Where an exemption from undertaking a PIR is being sought, the relevant Minister writes to the Prime Minister seeking an exemption from the requirement to complete a PIR, following consultation with OBPR.

The scenarios included in Appendix 1 to this Guide provide further guidance on how the PIR requirements can be fulfilled.

The regulation is already being reviewed for another process. Do I need to do a separate PIR?

In some cases, regulation is subject to a statutory review provision written into the legislation. Alternatively, the policy may be subject to another comprehensive and rigorous review, close to the time when the PIR is required.

You can draw on the work done for other reviews to meet some or all of the PIR requirements. In some cases, the other review can be assessed as meeting the PIR requirements without needing further work. However, the other review will still be assessed against the criteria for a PIR as set out in the Guide to Regulation.

If you want OBPR to assess an alternative review as part of or in lieu of a stand-alone PIR, you should advise the office. Because PIRs need to be certified by the agency head or deputy head, your request should be accompanied by an appropriate approval.

Process for conducting a PIR

Start working on your PIR as soon as your regulation is implemented. Do not wait until just before the PIR deadline to start the work. You are responsible for gathering necessary data and consulting stakeholders during and after the implementation of the regulation. Start gathering data from the date the regulation is implemented. Draft the PIR in consultation with your portfolio Regulatory Reform Unit, then provide it to OBPR for assessment. The office will advise you of any areas in the PIR that could be improved according to the best practice regulation principles. Once completed and assessed as adequate by OBPR, the PIR needs to be sent to the relevant portfolio minister and the Prime Minister. The PIR will then be published on the OBPR’s website. The PIR process is complete, and your PIR is compliant with the Government’s PIR requirements, only after it has been published on the OBPR’s website.

Some judgement is required in deciding when to start writing the PIR. You need to balance the requirement to gather sufficient data to be able to make robust conclusions against the need to identify and address inappropriate, non-performing or inefficient regulation through the review in a timely fashion. OBPR can provide technical assistance to help you determine whether or not you have enough information for an informative impact analysis. As a guideline, preparing the PIR report should take around three to six months once the relevant data and information has been gathered.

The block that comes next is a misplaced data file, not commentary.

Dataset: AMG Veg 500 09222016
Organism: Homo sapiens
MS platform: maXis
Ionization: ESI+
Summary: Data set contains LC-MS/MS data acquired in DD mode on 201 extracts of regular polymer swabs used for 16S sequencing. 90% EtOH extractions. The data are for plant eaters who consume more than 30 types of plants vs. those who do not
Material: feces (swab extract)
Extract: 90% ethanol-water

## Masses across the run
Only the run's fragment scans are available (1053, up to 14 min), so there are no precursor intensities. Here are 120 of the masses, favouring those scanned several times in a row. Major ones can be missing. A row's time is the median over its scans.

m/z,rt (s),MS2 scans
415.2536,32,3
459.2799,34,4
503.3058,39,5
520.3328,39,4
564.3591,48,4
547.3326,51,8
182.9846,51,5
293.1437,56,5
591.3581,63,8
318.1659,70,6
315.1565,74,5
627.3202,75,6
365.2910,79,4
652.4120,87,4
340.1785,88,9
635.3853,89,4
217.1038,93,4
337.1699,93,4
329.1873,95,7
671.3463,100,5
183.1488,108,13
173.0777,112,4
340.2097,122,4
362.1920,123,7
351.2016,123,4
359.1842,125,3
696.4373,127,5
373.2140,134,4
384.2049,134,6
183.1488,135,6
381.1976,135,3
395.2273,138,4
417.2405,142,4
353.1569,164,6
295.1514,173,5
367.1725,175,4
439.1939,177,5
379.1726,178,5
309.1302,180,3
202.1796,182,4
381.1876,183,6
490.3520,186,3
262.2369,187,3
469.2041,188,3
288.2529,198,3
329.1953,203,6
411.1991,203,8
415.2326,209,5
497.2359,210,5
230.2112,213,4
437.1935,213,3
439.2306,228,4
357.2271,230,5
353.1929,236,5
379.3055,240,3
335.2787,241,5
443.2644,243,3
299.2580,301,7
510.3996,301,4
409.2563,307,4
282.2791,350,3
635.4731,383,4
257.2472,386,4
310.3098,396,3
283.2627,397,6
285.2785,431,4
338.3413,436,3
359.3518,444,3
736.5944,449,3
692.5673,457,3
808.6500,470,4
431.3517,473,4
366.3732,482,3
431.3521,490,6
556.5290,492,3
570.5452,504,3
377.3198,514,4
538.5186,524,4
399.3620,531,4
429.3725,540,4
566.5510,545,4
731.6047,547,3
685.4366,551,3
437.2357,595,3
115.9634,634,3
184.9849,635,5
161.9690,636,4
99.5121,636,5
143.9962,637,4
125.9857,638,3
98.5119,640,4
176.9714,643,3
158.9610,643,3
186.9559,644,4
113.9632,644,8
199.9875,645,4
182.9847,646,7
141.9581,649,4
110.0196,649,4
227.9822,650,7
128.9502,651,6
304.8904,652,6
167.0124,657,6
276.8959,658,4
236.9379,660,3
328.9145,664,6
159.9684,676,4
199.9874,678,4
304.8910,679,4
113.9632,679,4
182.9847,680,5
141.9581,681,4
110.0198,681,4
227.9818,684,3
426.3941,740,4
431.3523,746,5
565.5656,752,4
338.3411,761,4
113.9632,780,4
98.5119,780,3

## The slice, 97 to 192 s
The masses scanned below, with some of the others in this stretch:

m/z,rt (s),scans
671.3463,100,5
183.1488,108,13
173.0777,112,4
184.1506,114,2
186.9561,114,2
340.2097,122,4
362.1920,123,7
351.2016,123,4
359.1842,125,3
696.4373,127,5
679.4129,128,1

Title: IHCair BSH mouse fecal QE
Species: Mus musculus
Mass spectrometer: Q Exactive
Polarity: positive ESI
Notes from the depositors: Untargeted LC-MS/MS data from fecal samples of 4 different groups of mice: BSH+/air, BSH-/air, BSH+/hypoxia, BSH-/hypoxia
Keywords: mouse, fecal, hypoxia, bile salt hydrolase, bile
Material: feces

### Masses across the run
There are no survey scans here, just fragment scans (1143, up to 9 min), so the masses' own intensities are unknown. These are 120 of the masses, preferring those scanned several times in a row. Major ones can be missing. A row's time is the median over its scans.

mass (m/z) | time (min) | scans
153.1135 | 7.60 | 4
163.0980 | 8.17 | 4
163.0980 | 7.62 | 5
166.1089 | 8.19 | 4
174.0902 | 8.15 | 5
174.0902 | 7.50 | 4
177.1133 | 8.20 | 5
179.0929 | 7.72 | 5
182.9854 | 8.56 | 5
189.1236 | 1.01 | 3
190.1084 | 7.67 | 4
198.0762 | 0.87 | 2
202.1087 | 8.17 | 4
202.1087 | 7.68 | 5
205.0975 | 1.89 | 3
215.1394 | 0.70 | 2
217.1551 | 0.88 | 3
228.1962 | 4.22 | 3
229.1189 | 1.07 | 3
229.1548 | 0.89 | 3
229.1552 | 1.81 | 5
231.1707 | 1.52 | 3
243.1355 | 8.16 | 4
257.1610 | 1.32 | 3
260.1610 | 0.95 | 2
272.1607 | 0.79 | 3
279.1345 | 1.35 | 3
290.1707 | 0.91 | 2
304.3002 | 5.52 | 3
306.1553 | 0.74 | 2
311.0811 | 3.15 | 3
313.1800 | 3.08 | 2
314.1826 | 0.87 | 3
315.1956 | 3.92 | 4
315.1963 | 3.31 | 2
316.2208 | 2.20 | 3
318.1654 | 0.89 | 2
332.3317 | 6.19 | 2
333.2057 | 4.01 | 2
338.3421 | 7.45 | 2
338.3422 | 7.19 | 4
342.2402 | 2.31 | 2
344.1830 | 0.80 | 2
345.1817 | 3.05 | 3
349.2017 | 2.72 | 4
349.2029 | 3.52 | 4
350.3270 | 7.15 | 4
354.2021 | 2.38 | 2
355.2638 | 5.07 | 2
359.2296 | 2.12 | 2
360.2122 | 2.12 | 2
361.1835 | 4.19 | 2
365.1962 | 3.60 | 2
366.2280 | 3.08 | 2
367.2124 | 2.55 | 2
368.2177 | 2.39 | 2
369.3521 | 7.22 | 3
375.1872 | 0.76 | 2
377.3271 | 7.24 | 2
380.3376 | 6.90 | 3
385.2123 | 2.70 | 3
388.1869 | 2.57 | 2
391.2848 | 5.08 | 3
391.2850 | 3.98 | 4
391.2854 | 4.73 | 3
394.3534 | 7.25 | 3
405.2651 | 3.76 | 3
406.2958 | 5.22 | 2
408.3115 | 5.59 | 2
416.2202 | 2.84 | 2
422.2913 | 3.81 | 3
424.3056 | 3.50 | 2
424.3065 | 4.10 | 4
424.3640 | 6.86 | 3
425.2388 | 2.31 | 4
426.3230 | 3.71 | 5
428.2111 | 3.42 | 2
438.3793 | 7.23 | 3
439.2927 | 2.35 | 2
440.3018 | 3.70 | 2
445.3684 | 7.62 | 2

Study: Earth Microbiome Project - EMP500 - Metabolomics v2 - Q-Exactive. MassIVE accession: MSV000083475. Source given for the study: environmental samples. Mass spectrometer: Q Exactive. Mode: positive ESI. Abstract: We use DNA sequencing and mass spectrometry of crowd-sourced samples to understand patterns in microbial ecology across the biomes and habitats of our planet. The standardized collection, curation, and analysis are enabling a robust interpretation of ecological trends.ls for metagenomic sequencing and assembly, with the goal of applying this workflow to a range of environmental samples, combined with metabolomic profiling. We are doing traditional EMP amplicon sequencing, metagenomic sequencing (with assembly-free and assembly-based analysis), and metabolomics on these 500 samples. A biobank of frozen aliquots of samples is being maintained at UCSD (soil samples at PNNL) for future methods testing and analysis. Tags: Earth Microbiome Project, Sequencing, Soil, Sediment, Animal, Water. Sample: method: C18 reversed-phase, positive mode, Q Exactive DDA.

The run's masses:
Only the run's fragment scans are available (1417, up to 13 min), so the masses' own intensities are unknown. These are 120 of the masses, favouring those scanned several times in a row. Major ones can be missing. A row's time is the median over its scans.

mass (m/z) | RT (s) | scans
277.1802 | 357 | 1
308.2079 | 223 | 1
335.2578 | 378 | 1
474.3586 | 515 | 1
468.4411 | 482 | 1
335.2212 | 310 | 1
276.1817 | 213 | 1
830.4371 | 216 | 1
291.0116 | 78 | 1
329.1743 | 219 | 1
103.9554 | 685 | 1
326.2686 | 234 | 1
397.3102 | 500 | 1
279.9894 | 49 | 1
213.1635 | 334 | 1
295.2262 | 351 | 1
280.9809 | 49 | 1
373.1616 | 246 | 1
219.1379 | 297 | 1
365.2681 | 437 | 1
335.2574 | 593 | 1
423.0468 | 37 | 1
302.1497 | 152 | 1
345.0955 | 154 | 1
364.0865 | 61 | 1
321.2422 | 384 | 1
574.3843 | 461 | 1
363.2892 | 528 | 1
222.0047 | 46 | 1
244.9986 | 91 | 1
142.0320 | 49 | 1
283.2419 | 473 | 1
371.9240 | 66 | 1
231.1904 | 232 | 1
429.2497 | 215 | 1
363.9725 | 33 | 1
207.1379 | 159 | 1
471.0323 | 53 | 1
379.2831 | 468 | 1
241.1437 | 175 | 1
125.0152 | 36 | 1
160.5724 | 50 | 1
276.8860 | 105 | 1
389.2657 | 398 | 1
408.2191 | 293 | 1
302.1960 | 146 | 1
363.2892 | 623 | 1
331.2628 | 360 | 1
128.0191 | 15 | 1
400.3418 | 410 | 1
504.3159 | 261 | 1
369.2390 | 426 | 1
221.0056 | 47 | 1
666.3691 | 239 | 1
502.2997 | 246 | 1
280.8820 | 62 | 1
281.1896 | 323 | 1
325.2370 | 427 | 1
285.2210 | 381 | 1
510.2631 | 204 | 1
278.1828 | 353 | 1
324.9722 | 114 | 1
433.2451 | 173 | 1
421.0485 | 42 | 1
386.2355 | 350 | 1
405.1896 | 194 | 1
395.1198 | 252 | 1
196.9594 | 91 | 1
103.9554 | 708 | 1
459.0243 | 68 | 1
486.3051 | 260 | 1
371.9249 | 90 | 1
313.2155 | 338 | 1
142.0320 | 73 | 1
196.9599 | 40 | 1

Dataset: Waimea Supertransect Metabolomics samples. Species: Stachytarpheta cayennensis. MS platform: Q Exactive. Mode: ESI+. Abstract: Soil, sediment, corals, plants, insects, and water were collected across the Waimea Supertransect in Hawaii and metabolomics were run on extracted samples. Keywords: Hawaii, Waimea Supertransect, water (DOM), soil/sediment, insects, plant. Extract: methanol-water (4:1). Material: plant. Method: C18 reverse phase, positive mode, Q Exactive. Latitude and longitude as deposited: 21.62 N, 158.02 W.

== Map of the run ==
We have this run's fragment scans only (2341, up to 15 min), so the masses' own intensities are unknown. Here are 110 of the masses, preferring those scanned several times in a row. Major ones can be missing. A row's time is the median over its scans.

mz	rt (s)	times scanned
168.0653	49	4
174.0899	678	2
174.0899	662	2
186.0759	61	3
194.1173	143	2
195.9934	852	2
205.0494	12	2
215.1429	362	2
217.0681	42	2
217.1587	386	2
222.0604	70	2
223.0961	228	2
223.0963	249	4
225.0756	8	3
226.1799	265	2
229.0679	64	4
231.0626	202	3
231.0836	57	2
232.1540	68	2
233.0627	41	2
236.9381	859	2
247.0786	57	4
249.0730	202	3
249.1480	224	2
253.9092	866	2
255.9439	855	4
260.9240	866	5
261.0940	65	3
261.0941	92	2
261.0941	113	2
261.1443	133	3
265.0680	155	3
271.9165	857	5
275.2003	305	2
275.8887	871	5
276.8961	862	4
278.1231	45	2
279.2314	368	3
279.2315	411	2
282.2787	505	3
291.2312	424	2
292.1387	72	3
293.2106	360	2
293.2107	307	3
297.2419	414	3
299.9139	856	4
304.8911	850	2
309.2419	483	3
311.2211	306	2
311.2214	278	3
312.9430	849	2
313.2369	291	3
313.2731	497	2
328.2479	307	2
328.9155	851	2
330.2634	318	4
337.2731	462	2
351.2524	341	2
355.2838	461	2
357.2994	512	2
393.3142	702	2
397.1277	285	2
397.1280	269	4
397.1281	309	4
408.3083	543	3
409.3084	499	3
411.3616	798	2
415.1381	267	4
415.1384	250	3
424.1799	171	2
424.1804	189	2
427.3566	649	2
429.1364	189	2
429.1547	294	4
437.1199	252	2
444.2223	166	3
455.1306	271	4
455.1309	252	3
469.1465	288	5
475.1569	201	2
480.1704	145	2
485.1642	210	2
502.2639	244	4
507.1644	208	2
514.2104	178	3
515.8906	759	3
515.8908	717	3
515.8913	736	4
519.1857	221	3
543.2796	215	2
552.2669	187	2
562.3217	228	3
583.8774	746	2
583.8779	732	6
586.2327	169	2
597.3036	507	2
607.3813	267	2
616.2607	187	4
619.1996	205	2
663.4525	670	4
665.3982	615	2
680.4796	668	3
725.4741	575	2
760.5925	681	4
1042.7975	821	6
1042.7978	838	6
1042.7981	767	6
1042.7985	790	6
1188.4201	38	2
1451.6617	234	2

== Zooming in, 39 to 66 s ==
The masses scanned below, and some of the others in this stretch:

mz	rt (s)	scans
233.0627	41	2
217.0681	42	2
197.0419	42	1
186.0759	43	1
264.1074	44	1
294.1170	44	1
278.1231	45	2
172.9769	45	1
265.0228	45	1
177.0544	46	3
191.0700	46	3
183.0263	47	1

Consultation with stakeholders is an essential source of information for the PIR. The timing guidelines do not prevent you from establishing strong stakeholder consultation arrangements at the earliest opportunity. Ideally, those arrangements would be in place before the implementation of the regulation in most cases.

When does the post-implementation review need to be completed?

The timeframe for completion of the PIR depends on the reasons for its trigger.

  1. For regulations assessed in a RIS by OBPR as having a substantial or widespread impact on the Australian economy, a PIR needs to be completed within five years following the implementation of the regulation (unless subject to one of the following triggers).
  2. Where a compliant RIS for the regulatory change was not prepared for the final decision, a PIR needs to be completed within two years of the regulation being implemented.
  3. Where the Assistant Minister for Productivity, assisted by the advice of OBPR and in agreement with the relevant portfolio Minister, has assessed a Standard or Long Form RIS as sufficiently diverging from best practice, a PIR needs to commence within two years of the regulations being implemented. Assisted by the advice of the OBPR, the Assistant Minister for Productivity and the relevant portfolio Minister will determine an appropriate completion date for this PIR.
    • As a general rule, the PIR would need to be completed within two years of implementation of the regulation.

Overall, the PIR completion deadlines include the time required by OBPR to assess the document for adequacy. You are responsible for allowing enough time to incorporate any changes suggested by the OBPR during the PIR process. The OBPR will endeavour to respond on first drafts of PIRs within ten business days. When setting milestones for the PIR in your forward work program, you should consider how the PIR might inform future decisions.

OBPR maintains a public register of outstanding PIRs and determines whether or not agencies are complying with best practice. Regular liaison with agencies assists the OBPR in accurately representing the status of PIRs, including their timeframes for completion.

Figure 1 provides an indicative guide to these requirements.

Figure 1: PIR timing requirements

OBPR Final Assessment

PIR Required

To be completed:

RIS assessed as adequate

Substantial or widespread impact on the economy (Long Form RIS)

Sufficiently diverges from best practice

As agreed between the Assistant Minister for Productivity and the relevant portfolio Minister

Adheres to best practice

Within 5 years

Measurable but contained impact on the economy (Standard Form RIS)

Sufficiently diverges from best practice

As agreed between the Assistant Minister for Productivity and the relevant portfolio Minister

Adheres to best practice

-

-

Exemption granted by the Prime Minister or RIS assessed as inadequate

Substantial or widespread impact on the economy (Long Form RIS)

Withi